3. Government’s levelling up agenda
The government has said it intends to use the economic support provided to the creative industries and the arts to deliver its ‘levelling up’ agenda. Specifically, it has said it intends to allocate funding to support cultural activity and grow businesses outside London.
BEIS’s July 2021 UK Innovation Strategy confirmed the government’s sector visions would support its strategic objectives, including levelling up. The government’s levelling up white paper, published on 2 February 2022, described the creative industries as having a “critical role to play in levelling up”. It described creative industries and the arts as a source of “local pride and improved quality of life” as well as “drivers of growth and productivity”.
The white paper also said the government intended to increase the support available for cultural institutions outside London, such as theatres, museums, galleries and libraries. It said all of the new funding allocated by Arts Council England during its next three-year spending review period would be used to support spending outside the capital.
On 23 February 2022, the then secretary of state for DCMS, Nadine Dorries, set out a series of measures she described as tackling cultural disparities in England. She confirmed funding to support levelling up would be announced as part of the Arts Council’s 2023–26 national portfolio funding round, setting out how the Arts Council would allocate government funding. She also said the Arts Council would provide support to London-based organisations applying for Arts Council funding to enable them to move, expand or establish new activity outside London. These plans were criticised by the mayor of London, Sadiq Khan, who said they would be a “devastating blow” to the city’s creative sector. The Arts Council’s 2023–26 national portfolio funding round is discussed in more detail later in this briefing.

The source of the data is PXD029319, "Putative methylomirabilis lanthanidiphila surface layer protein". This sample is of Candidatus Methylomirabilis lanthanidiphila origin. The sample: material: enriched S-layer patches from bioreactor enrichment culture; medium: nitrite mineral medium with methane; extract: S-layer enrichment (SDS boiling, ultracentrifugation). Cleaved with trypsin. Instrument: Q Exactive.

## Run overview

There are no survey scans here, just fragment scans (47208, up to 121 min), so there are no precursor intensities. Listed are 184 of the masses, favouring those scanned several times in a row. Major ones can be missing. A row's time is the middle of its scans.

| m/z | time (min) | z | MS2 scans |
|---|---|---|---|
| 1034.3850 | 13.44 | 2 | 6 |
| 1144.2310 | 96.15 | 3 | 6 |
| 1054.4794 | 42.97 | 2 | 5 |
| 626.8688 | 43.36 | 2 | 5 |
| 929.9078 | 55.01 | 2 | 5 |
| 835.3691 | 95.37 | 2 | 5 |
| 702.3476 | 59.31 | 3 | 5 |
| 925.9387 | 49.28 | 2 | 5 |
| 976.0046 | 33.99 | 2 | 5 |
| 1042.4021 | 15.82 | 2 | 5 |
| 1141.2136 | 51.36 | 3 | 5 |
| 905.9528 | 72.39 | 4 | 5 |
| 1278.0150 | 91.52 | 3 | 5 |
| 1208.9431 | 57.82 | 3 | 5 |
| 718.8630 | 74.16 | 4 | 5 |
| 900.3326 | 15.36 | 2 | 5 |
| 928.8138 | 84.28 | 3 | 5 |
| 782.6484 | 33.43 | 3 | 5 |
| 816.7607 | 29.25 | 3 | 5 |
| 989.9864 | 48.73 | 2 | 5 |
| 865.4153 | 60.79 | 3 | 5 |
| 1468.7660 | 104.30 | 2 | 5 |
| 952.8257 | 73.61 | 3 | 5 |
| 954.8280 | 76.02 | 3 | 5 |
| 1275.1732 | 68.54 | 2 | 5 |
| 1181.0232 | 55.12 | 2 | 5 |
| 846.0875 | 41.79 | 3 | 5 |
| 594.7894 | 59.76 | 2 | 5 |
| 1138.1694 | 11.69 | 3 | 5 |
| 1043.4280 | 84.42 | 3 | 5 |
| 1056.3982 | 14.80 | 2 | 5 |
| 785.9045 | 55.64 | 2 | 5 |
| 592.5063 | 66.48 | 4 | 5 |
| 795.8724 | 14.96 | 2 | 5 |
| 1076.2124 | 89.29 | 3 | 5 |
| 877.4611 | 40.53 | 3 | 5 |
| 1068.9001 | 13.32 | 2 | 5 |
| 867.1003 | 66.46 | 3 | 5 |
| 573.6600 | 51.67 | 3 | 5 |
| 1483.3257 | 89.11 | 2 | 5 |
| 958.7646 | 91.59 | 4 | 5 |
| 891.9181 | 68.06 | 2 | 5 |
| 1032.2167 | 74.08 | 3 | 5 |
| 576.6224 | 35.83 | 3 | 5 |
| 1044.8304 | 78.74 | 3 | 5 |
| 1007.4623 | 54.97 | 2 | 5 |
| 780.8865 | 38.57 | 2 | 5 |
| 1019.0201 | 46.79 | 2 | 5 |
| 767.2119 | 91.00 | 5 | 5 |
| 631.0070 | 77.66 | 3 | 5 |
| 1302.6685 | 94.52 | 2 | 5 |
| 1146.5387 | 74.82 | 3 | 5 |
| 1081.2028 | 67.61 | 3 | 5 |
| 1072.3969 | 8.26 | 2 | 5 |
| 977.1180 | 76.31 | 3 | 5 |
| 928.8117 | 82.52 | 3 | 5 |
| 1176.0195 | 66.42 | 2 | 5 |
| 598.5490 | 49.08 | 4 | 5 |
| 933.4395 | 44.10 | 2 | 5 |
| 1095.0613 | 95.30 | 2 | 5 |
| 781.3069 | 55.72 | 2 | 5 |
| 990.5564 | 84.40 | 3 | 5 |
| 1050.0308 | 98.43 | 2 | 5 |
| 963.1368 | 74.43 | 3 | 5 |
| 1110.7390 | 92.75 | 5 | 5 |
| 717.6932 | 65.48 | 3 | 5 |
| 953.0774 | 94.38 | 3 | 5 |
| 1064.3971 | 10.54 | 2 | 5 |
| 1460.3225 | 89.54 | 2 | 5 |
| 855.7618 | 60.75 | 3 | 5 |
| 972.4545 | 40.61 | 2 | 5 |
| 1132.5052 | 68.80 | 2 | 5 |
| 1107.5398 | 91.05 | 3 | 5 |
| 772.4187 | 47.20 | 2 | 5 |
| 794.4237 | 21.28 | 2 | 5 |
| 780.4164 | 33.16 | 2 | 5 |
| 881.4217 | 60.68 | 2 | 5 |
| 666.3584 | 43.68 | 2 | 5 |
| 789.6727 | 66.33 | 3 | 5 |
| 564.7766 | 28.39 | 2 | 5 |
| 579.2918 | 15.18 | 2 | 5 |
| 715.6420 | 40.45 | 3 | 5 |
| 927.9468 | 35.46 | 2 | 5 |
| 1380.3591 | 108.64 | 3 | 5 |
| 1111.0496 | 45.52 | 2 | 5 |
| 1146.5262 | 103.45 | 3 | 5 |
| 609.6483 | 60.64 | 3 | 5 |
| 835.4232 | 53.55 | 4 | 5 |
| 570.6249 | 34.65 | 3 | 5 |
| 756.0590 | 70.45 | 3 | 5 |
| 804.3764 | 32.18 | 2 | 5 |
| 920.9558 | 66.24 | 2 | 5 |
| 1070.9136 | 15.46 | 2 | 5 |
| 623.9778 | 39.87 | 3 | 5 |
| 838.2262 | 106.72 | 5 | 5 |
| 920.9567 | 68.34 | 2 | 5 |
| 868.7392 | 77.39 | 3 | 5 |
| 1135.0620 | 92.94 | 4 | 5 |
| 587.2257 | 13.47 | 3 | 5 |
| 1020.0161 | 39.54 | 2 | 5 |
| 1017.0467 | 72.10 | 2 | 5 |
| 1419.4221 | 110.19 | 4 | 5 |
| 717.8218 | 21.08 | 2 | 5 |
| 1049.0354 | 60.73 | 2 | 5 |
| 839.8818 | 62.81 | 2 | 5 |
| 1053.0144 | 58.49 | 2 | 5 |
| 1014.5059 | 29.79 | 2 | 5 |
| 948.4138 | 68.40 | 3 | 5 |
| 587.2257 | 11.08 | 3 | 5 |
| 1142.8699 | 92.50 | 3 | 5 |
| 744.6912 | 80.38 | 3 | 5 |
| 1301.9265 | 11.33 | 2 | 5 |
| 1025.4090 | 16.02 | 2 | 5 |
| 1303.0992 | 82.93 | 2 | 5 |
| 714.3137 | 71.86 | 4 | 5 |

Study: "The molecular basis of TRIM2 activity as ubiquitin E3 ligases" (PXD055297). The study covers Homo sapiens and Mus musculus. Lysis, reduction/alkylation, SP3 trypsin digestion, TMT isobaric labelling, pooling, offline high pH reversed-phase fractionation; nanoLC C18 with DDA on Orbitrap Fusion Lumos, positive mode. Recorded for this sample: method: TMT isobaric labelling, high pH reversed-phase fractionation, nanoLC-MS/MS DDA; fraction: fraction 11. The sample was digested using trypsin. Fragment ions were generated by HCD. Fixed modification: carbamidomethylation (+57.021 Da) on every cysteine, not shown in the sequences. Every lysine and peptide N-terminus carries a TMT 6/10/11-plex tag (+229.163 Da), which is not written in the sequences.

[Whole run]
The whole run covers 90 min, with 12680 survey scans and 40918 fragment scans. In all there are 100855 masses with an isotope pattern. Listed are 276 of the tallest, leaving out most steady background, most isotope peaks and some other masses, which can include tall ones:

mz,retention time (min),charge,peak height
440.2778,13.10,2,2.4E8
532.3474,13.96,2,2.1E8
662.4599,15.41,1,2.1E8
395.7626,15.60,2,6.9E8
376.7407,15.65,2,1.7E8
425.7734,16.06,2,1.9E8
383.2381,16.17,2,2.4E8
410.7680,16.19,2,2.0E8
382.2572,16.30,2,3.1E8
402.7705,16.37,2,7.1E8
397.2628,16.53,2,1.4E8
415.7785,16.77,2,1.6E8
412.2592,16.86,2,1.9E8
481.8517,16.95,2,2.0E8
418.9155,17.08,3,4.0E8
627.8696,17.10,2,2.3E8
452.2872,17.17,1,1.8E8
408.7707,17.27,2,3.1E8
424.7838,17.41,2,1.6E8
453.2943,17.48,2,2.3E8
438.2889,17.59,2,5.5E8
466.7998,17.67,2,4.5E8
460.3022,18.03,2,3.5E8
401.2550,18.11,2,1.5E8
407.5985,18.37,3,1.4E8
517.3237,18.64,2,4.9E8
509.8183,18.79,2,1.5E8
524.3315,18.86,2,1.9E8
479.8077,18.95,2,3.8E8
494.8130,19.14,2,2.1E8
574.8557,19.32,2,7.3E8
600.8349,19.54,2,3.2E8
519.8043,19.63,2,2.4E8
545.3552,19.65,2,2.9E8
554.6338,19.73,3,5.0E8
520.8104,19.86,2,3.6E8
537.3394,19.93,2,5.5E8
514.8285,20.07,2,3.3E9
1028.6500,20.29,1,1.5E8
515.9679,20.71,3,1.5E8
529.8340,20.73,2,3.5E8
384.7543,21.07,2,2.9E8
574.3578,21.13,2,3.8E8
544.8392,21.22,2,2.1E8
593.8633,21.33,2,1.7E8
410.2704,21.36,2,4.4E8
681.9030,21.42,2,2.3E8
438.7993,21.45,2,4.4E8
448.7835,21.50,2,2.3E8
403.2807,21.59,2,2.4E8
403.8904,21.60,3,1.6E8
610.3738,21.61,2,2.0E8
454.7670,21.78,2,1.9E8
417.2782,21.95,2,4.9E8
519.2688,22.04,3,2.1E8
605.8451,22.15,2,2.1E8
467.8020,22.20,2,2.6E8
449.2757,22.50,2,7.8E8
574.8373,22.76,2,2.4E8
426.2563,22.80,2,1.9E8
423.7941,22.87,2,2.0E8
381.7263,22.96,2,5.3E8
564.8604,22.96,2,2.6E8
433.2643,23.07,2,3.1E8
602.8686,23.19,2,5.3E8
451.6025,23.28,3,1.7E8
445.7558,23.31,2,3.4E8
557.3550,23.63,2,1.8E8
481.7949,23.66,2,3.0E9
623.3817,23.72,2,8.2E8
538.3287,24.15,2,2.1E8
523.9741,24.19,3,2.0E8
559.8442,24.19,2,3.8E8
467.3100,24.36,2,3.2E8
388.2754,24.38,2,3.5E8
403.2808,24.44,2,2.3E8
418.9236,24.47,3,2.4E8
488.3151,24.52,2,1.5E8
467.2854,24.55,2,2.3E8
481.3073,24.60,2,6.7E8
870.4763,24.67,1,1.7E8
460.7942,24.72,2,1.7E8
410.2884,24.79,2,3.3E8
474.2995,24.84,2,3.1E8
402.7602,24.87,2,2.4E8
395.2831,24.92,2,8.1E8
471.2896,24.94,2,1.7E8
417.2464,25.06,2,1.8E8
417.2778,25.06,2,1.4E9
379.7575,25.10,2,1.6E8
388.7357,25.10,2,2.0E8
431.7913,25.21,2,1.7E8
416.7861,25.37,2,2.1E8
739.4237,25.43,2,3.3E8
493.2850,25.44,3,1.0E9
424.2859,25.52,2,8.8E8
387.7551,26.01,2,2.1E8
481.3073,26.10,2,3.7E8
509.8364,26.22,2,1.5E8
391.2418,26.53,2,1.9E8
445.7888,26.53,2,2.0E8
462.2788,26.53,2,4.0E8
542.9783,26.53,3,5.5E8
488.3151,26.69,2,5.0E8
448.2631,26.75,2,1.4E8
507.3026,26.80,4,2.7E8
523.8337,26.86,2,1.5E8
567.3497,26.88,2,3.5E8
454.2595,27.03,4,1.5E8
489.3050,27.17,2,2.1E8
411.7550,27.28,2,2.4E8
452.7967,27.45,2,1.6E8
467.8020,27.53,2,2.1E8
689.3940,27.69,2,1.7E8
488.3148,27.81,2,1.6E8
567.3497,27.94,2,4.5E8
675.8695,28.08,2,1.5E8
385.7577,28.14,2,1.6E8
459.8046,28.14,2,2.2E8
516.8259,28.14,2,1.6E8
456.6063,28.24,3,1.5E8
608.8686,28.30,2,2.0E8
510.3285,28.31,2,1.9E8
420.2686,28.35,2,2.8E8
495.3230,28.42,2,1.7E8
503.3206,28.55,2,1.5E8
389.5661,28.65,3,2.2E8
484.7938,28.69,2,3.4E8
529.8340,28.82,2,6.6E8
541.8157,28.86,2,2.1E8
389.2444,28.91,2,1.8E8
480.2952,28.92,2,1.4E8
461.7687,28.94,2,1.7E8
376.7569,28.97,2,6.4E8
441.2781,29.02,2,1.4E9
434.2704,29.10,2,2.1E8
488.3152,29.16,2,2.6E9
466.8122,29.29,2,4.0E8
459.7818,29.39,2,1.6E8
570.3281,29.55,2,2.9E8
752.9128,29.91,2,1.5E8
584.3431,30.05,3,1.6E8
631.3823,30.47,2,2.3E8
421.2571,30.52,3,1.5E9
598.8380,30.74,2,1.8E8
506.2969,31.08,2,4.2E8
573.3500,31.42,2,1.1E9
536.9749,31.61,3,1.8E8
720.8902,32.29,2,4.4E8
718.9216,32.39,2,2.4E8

3.1 House of Commons Digital, Culture, Media and Sport Committee report on cultural placemaking
In its report, ‘Reimagining where we live: cultural placemaking and the levelling up agenda’, published on 2 November 2022, the House of Commons Digital, Culture, Media and Sport Committee said the arts, culture and heritage can support levelling up by engaging local communities and supporting local industry. However, it identified several barriers to the development of the arts and culture in certain areas, including geographical disparities in funding. It recommended that the government and its arms-length bodies should consider how to address these funding disparities, including by better incentivising private sector investment. The government has yet to publish its response to this report.
4. Existing support for creative industries
While the government has yet to publish its sector vision for cultural industries, it has made several announcements concerning funding to support the creative industries and the arts. These include the following programmes:
4.1 Cultural investment fund